Some of my pupils will be viewing The Corporation. Here are some of the issues presented in the video, as delineated by the Ontario Institute of Studies in Education in its teacher resources for the film (available on the Web site for the film):
- Labour practices in developing countries – while some argue that paying workers pennies a day to manufacture goods for export actually benefits developing countries and their citizens, others feel that this practice is unfair.
- Ownership of “commons”– some argue that natural resources such as water or air should be publicly-held (i.e., by governments and citizens), others argue that privatizing them (i.e., shifting ownership to private companies) will actually contribute more to their care and protection.
- Advertising to children – while some argue that advertising to children is taking advantage of their lack of cognitive development, others feel it is fair game to help them satisfy needs and wants.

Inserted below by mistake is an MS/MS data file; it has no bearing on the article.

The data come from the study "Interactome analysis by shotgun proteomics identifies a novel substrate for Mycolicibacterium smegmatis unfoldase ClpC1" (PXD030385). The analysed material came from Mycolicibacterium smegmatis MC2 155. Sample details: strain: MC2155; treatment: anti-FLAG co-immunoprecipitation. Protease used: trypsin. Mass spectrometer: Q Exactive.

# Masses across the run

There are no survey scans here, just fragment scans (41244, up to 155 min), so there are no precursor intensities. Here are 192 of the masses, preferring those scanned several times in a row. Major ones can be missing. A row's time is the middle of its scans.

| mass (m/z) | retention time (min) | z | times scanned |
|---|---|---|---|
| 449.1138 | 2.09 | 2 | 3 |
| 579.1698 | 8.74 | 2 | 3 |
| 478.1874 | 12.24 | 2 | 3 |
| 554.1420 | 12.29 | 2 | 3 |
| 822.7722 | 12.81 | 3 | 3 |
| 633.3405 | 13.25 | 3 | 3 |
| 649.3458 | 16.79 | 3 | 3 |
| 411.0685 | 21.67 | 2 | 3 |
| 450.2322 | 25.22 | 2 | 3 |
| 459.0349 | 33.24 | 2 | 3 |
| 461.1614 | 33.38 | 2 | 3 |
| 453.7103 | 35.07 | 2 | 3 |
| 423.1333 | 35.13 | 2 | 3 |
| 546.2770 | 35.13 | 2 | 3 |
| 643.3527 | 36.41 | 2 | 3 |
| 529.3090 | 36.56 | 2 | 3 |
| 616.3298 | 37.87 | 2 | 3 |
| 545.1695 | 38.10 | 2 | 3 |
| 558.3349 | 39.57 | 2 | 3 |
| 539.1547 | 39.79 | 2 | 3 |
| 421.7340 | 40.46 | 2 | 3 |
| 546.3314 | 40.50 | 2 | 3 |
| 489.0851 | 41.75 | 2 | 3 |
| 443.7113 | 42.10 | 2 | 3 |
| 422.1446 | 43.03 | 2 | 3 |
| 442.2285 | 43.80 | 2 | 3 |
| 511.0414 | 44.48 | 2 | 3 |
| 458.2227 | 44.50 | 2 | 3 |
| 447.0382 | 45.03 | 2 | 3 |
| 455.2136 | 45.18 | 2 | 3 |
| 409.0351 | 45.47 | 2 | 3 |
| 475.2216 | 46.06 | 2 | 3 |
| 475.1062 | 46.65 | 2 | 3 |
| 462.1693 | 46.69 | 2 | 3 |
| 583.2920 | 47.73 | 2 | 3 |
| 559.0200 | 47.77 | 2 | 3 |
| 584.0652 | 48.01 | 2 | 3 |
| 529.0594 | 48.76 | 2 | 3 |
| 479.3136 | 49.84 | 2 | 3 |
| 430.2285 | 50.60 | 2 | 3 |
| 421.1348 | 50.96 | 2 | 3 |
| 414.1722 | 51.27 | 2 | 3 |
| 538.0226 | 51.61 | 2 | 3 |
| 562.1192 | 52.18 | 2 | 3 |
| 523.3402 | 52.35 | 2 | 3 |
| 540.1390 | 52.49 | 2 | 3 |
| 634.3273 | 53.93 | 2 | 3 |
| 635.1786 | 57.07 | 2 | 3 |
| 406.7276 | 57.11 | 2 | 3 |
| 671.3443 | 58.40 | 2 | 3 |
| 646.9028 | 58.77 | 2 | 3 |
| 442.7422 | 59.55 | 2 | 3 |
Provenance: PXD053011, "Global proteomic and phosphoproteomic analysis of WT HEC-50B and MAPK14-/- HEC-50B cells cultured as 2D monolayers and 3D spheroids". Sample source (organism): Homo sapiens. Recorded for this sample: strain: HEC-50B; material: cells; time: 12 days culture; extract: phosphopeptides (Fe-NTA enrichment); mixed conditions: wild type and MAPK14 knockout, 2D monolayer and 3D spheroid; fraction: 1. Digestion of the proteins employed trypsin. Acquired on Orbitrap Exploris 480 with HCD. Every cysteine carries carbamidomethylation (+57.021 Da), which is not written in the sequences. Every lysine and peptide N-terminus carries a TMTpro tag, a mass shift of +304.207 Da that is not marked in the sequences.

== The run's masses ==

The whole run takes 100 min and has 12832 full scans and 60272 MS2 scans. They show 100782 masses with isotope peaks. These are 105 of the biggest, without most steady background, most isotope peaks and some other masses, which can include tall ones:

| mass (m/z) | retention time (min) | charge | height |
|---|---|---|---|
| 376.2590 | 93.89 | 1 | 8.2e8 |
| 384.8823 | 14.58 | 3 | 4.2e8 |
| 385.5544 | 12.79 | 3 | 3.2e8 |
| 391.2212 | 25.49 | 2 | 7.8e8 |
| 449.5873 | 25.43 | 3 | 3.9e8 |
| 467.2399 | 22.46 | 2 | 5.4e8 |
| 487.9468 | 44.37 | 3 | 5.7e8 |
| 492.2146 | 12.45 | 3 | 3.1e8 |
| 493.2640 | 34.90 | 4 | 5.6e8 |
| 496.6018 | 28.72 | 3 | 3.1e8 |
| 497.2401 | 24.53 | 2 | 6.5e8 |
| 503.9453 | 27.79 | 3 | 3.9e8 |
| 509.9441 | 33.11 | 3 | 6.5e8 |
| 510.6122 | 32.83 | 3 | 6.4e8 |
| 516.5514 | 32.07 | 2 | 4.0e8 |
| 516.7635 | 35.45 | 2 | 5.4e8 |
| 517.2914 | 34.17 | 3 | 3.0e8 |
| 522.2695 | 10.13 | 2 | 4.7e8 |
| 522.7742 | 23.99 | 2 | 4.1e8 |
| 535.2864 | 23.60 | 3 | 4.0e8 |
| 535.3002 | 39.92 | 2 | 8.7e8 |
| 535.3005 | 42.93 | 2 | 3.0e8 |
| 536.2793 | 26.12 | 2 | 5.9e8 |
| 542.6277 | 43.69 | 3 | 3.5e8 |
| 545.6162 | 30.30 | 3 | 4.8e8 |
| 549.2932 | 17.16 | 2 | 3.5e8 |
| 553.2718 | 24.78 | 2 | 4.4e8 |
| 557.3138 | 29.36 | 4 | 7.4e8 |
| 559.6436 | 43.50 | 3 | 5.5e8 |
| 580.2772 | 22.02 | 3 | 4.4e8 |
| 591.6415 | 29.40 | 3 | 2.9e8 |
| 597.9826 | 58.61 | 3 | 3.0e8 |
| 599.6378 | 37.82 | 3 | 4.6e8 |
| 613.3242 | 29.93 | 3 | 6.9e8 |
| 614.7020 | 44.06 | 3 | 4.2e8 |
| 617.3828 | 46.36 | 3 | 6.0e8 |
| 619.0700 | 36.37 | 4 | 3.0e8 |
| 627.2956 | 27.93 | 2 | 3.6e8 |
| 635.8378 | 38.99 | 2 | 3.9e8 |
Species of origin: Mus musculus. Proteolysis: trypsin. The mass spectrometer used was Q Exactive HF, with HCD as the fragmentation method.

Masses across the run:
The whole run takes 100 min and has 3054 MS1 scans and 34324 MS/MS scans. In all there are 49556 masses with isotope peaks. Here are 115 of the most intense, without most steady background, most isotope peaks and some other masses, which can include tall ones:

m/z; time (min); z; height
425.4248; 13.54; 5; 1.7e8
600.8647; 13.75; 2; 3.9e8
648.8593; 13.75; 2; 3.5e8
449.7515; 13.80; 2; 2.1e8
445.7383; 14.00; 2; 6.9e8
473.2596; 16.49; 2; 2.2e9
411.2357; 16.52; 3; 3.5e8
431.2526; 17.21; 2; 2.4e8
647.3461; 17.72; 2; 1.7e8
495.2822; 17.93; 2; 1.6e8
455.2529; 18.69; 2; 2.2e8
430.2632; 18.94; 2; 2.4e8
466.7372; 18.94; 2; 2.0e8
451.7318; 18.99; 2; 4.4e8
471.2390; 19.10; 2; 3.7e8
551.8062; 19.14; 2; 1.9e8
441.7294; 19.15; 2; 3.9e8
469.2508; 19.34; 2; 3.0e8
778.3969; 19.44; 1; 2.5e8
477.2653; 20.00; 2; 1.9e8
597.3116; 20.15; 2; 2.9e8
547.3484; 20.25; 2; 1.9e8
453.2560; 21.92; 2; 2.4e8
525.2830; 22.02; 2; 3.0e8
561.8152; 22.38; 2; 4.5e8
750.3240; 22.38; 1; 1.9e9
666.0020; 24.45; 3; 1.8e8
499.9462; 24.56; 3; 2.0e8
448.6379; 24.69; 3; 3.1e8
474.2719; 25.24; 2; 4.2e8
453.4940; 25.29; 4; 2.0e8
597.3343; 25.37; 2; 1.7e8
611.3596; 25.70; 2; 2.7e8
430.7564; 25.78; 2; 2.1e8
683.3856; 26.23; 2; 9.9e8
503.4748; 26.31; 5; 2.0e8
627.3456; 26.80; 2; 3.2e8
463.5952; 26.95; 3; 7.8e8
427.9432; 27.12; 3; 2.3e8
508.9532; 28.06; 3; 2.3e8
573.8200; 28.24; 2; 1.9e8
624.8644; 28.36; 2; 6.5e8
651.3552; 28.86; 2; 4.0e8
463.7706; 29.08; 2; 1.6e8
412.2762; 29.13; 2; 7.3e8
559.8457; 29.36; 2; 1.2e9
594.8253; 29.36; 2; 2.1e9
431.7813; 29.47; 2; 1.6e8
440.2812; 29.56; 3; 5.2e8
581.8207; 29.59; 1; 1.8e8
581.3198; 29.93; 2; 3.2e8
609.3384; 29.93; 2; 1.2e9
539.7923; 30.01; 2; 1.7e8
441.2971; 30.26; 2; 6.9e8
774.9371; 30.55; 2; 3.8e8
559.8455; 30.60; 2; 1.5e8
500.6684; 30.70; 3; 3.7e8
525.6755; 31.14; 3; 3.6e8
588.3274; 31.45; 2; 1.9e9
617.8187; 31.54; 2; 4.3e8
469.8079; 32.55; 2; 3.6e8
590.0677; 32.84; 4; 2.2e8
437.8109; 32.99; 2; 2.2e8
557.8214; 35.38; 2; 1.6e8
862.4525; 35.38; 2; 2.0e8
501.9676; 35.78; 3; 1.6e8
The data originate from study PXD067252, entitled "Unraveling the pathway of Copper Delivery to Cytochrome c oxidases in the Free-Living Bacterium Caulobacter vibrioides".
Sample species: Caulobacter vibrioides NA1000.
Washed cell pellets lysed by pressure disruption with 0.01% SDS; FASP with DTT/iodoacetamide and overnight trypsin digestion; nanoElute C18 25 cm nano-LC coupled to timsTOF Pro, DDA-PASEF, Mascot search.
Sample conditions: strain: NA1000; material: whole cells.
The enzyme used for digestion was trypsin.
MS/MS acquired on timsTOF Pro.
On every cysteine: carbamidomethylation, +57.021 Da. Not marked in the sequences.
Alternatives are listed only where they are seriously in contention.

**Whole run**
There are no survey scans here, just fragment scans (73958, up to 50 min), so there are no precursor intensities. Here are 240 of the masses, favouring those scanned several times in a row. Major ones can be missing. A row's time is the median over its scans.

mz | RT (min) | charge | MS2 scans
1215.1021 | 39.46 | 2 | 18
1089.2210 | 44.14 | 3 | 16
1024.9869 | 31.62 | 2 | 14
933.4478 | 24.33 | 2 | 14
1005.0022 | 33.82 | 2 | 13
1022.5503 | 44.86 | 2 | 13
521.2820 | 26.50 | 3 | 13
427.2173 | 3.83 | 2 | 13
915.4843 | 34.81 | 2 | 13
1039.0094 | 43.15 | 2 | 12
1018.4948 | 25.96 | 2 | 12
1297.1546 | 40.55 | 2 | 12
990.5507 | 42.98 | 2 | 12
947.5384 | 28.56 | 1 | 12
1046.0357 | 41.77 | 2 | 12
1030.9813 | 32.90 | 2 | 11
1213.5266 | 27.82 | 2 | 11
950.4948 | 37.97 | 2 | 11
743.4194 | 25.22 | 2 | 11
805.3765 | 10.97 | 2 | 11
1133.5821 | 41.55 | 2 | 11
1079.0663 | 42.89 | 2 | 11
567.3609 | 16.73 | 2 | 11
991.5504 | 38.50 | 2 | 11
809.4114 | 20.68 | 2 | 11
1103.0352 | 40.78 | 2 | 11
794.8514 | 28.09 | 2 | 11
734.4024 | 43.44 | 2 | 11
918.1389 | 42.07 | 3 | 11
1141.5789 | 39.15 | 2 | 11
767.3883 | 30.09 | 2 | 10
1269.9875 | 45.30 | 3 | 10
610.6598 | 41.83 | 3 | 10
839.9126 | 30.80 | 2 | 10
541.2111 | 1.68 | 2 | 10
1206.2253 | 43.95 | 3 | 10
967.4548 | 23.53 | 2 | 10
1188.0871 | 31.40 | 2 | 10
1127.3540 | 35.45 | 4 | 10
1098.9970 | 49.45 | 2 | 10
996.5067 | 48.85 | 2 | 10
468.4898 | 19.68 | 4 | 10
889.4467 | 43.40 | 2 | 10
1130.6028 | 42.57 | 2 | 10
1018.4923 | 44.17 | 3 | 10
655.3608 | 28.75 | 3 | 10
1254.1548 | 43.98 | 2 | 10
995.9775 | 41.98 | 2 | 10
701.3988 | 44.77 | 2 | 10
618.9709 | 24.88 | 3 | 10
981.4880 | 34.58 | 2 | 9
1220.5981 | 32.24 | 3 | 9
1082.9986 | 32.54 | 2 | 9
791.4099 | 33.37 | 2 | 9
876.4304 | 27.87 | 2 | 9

- Social responsibility and accountability – some argue that corporations who do not act responsibly will be “punished by the market” (i.e., consumers will not make purchases if they act unethically), while others feel that governments or citizens should regulate industries and businesses.
- Corporate involvement in government – some argue that corporations are legitimate stakeholders and citizens who are entitled to their say in the democratic process, while others feel that corporate involvement can lead to unfair influence.
- Advertising and public space – Naomi Klein expressed concern that certain forms of advertising and promotions compromise public space, while others (specifically branding) are “invasive.” Others feel that advertising is fair game, and even desirable to consumers.
- Influence of corporations on society – some (Chomsky, Klein) have charged corporations, through years of advertising and public relations, with defining people’s social roles as consumers and creating beliefs that corporations are responsible for prosperity. The concern is that people are disassociated from one another, and preoccupied with fulfilling needs and wants at the expense of democratic participation, human development, interaction, etc. Those who dispute this claim feel that it is either inaccurate, not a result of corporate actions, or both.